As many as 20 Video Conferences by Union Health Secretary with State Governments and 6 by the Cabinet Secretary with the State Chief Secretaries have been held to review them and step up the preparedness to deal with the Coronavirus pandemic. The integrated disease surveillance system, which includes monitoring of international travellers, is one of the many issues discussed in these video conferences. The letter of 26th February 2020 is just to remind States of this aspect.
India's response to COVID-19 has been pre-emptive, pro-active and graded. In fact, much before WHO declared it as a public health emergency of international concern (30th January) India had already put in place a comprehensive response system at its borders.
Screening of incoming air passengers followed by suspension of visas and ban on international flights was much ahead of any other country.
Though the first case of Coronavirus was detected in India on 30th Jan, we had started thermal screening of incoming international passengers coming from China and Hong Kong on 18th Jan itself.
If we look at the global scenario, Italy and Spain, which are devastated by COVID-19, started screening of travellers after 25 days and 39 days respectively of the first reported case.
The Central Government took a number of proactive measures, such as travel restrictions, adding more countries and airports for screening, suspension of visas and self-quarantine measures to effectively contain, prevent and manage the spread of the disease as follows:
• 17th Jan- Advisory issued to avoid travel to china
• 18th Jan - thermal screening of passengers from China and Hong Kong
• 30th Jan – strong advisory issued to avoid travel to China.
• 3rd Feb - E- visa facility suspended for Chinese citizens.
• 22nd Feb -Advisory issued to avoid travel to Singapore; Universal screening for flights from Kathmandu, Indonesia, Vietnam and Malaysia.
• 26th Feb - Advisory issued to avoid travel to Iran, Italy and the Republic of Korea. Passengers coming from these countries to be screened, and maybe quarantined based on screening and risk assessment.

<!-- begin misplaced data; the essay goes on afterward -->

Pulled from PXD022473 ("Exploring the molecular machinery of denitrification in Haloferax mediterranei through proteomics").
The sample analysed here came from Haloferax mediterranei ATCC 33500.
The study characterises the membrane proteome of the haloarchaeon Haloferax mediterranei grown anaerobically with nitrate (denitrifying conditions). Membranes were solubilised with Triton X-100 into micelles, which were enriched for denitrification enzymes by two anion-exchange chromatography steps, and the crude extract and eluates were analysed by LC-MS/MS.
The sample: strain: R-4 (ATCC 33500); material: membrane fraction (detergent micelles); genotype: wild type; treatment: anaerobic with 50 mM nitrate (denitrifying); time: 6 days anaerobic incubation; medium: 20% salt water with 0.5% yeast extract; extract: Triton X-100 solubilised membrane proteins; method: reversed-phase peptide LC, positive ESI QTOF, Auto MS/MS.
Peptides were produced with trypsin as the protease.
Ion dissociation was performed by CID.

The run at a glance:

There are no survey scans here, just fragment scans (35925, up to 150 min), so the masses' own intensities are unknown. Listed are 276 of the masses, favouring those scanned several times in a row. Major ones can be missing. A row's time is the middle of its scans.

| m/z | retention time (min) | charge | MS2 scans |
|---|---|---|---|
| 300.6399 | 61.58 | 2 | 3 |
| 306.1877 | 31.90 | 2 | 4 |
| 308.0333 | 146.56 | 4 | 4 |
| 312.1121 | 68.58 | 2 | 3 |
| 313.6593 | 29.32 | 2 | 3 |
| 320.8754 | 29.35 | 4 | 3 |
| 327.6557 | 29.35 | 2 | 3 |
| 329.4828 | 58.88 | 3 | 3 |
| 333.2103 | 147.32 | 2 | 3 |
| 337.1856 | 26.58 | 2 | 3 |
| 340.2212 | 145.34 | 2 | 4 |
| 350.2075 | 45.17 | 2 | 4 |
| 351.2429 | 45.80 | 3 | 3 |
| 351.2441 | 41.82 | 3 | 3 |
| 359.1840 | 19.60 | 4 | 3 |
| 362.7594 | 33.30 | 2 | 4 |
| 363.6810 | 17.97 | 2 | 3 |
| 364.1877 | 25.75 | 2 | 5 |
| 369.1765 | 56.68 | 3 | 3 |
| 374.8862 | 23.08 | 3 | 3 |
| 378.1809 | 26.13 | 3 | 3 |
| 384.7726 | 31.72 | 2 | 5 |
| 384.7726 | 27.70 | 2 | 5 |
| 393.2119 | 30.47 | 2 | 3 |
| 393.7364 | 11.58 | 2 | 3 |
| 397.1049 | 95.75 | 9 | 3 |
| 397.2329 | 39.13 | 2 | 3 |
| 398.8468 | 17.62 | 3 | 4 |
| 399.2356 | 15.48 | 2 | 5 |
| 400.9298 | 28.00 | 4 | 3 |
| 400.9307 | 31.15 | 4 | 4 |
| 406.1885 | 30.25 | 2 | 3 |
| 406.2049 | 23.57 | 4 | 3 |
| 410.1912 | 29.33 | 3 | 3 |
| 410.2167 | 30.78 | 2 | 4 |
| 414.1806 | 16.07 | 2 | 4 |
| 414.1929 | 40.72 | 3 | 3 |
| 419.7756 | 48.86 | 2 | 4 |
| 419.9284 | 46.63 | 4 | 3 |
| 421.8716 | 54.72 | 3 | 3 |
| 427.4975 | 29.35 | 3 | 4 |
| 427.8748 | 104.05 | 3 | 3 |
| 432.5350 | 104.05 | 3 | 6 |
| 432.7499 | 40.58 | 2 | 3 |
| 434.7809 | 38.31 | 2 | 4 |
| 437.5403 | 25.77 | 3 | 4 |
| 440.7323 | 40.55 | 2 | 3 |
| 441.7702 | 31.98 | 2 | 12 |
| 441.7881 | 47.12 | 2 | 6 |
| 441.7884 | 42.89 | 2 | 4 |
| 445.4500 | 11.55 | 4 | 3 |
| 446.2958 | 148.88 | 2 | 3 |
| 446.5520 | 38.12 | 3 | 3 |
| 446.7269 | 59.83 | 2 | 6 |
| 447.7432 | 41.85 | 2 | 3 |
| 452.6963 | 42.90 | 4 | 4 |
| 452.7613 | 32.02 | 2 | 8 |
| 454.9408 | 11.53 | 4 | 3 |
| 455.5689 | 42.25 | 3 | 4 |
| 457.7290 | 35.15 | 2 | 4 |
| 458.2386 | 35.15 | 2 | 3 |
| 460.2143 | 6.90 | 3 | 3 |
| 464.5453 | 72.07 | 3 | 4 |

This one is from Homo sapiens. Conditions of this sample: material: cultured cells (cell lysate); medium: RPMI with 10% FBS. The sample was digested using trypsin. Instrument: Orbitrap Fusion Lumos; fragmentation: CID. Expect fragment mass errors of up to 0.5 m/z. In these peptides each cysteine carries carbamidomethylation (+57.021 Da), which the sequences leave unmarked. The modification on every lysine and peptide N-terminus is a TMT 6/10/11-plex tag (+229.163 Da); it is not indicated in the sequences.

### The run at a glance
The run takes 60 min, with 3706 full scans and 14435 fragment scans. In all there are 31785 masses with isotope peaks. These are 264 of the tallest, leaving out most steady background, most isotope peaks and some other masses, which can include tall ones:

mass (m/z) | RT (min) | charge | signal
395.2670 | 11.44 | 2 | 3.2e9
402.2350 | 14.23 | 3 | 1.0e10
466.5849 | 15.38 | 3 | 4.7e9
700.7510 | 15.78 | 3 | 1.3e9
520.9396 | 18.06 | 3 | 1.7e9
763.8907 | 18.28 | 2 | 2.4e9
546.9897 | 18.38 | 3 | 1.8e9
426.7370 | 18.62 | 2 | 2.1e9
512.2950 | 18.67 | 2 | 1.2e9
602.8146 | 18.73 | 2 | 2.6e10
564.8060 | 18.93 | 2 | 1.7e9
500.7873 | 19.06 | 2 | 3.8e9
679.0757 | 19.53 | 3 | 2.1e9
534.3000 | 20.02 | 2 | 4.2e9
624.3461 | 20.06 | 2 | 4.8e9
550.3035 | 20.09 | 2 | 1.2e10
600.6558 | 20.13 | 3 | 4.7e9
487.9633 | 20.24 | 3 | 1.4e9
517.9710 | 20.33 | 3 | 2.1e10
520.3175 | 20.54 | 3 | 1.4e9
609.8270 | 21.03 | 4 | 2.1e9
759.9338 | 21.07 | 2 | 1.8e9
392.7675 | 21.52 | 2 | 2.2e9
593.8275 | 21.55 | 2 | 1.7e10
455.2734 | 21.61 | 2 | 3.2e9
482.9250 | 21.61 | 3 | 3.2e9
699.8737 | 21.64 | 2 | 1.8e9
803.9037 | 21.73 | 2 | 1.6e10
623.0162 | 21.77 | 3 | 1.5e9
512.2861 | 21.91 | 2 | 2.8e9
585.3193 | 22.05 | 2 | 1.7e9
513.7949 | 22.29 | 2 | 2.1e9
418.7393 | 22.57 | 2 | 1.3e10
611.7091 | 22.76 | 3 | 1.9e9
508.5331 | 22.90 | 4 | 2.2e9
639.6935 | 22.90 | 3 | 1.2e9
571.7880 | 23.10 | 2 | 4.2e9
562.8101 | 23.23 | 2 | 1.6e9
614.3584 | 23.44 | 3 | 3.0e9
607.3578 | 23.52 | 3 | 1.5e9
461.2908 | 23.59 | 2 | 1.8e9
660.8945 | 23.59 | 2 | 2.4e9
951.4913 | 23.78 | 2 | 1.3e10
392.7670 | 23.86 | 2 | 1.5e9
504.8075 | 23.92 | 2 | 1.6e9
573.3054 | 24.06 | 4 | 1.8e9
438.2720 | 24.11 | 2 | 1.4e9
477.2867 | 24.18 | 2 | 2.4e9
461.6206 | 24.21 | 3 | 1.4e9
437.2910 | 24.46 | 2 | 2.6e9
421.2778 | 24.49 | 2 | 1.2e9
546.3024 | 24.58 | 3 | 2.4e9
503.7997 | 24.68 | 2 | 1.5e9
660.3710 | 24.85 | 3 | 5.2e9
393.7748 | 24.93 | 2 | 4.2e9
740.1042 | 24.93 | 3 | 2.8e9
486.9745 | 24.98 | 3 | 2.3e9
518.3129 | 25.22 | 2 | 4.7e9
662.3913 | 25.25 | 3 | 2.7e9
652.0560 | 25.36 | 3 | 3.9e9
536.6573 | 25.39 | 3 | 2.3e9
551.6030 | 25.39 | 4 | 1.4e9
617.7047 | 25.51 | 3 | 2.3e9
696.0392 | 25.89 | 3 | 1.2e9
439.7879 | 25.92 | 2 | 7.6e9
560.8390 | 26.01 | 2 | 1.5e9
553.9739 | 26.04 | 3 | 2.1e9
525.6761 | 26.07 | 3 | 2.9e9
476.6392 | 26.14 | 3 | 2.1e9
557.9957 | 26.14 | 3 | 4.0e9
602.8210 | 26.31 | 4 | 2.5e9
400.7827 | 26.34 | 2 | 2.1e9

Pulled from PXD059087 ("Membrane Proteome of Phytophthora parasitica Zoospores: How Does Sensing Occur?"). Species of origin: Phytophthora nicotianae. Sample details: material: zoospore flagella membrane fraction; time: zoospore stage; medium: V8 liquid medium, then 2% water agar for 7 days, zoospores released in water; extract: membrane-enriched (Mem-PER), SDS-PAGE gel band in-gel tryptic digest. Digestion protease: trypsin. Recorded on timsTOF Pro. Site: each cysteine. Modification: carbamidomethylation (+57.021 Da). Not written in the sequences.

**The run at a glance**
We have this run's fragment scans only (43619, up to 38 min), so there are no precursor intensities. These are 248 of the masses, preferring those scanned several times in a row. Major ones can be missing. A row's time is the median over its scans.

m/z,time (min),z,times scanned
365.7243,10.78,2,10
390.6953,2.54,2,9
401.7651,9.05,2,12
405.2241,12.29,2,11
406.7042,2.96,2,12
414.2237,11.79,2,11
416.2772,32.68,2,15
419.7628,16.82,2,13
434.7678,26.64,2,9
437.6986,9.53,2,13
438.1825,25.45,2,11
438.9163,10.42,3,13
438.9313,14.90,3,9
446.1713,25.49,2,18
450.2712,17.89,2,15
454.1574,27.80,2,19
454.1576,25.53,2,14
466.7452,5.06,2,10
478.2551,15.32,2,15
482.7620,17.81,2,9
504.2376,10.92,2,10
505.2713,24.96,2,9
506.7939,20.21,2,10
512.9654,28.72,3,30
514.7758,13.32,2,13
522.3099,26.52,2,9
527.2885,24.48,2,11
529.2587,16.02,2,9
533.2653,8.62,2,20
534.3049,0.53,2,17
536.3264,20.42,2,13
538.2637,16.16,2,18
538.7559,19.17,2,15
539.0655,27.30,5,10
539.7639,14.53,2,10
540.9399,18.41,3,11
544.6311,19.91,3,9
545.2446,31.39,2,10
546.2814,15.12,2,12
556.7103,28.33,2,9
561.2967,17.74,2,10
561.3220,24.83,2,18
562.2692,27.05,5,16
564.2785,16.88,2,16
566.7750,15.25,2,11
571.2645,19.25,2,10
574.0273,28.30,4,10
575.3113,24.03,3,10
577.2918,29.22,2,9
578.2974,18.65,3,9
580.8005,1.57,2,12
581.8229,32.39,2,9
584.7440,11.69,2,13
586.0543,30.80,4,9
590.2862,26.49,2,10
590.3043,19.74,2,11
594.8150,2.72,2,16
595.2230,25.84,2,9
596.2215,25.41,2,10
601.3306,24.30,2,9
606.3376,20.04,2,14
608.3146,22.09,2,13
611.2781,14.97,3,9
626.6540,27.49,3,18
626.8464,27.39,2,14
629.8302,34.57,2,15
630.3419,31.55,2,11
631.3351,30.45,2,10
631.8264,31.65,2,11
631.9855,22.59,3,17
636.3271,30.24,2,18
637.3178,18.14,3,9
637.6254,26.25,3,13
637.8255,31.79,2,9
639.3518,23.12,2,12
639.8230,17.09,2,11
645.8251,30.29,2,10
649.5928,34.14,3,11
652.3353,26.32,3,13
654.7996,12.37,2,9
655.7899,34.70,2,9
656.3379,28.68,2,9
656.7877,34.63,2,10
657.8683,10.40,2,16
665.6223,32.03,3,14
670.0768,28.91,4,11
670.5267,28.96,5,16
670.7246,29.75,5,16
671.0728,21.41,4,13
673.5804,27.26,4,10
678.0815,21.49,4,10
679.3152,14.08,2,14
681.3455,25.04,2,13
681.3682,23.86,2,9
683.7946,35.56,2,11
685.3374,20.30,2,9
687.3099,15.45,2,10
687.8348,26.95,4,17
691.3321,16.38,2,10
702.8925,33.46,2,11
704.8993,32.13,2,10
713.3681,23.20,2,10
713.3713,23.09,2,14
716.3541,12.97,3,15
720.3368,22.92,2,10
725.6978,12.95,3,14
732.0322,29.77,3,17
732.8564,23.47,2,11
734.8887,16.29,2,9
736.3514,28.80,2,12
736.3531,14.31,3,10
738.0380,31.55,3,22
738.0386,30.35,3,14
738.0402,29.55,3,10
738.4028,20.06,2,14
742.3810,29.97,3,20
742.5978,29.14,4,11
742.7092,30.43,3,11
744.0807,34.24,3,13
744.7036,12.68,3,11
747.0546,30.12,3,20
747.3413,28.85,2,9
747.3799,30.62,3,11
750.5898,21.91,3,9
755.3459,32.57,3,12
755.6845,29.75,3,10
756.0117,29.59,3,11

• 3rd March: Suspension of all visas for Italy, Iran, South Korea, Japan and China.
Compulsory health screening for passengers arriving directly or indirectly from China, South Korea, Japan, Iran, Italy, Hong Kong, Macau, Vietnam, Malaysia, Indonesia, Nepal, Thailand, Singapore and Taiwan.
• 4th March: Universal screening of all International Flights. Quarantine or isolation at home or sent to hospital-based on screening and risk profile
• 5th March: Passengers from Italy or Republic of Korea need to get a medical certificate before entry
• 10th March, Home isolation: incoming international passengers should self-monitor health and follow govt. Dos and Don’ts: passengers with travel history to China, Hong Kong, Republic of Korea, Japan, Italy, Thailand, Singapore, Iran, Malaysia, France, Spain and Germany to undergo home quarantine for a period of 14 days from the date of their arrival
• 11th March: Compulsory Quarantine- Incoming travellers (including Indians) arriving from or having visited China, Italy, Iran, Republic of Korea, France, Spain and Germany after 15th February 2020 shall be quarantined for a minimum period of 14 days.
• 16, 17, 19 March- Comprehensive advisory:
Expanded compulsory quarantine for travellers from or through UAE, Qatar, Oman, and Kuwait for a minimum of 14 days.
Travel of passengers from member countries of the European Union, the European Free Trade Association, Turkey and the United Kingdom to India totally prohibited
Travel of passengers from Afghanistan, Philippines, Malaysia prohibited
All Incoming international flights suspended, with effect from 22nd March
• 25th March: extension of the suspension of all incoming International Flights to India extended till 14th April 2020: Passengers from Italy or Republic of Ko
Thus, it is evident, that with the evolving global spread of disease, not only travel advisories were revised, but airport screening was expanded to all airports. After being screened by health authorities at the airports, passengers were quarantined or sent to hospitals, based on risk assessment by health authorities. Details of even those who were cleared by health authorities were shared with the state government authorities so that they can be kept under the surveillance of their respective state/UT governments for the required number of days. Screening of passengers took place at 30 airports, 12 major and 65 minor pots and at land borders. Over 36 lakh passengers have been screened. Therefore, the statement that 'prosperous Indians' were allowed to return without screening, is preposterous. The government took swift action to put in a place a comprehensive and robust system of screening, quarantine and surveillance are part of its robust response to the public health crisis right from the beginning. This covered every traveller, Indians returning after business, or tourism, students as well as foreigners.
State governments have been regularly requested to maintain and further improve upon this surveillance so that the coverage is complete and there are no gaps. A meticulous system has enabled states to track down individuals who tried to avoid surveillance or who did not follow quarantine.us.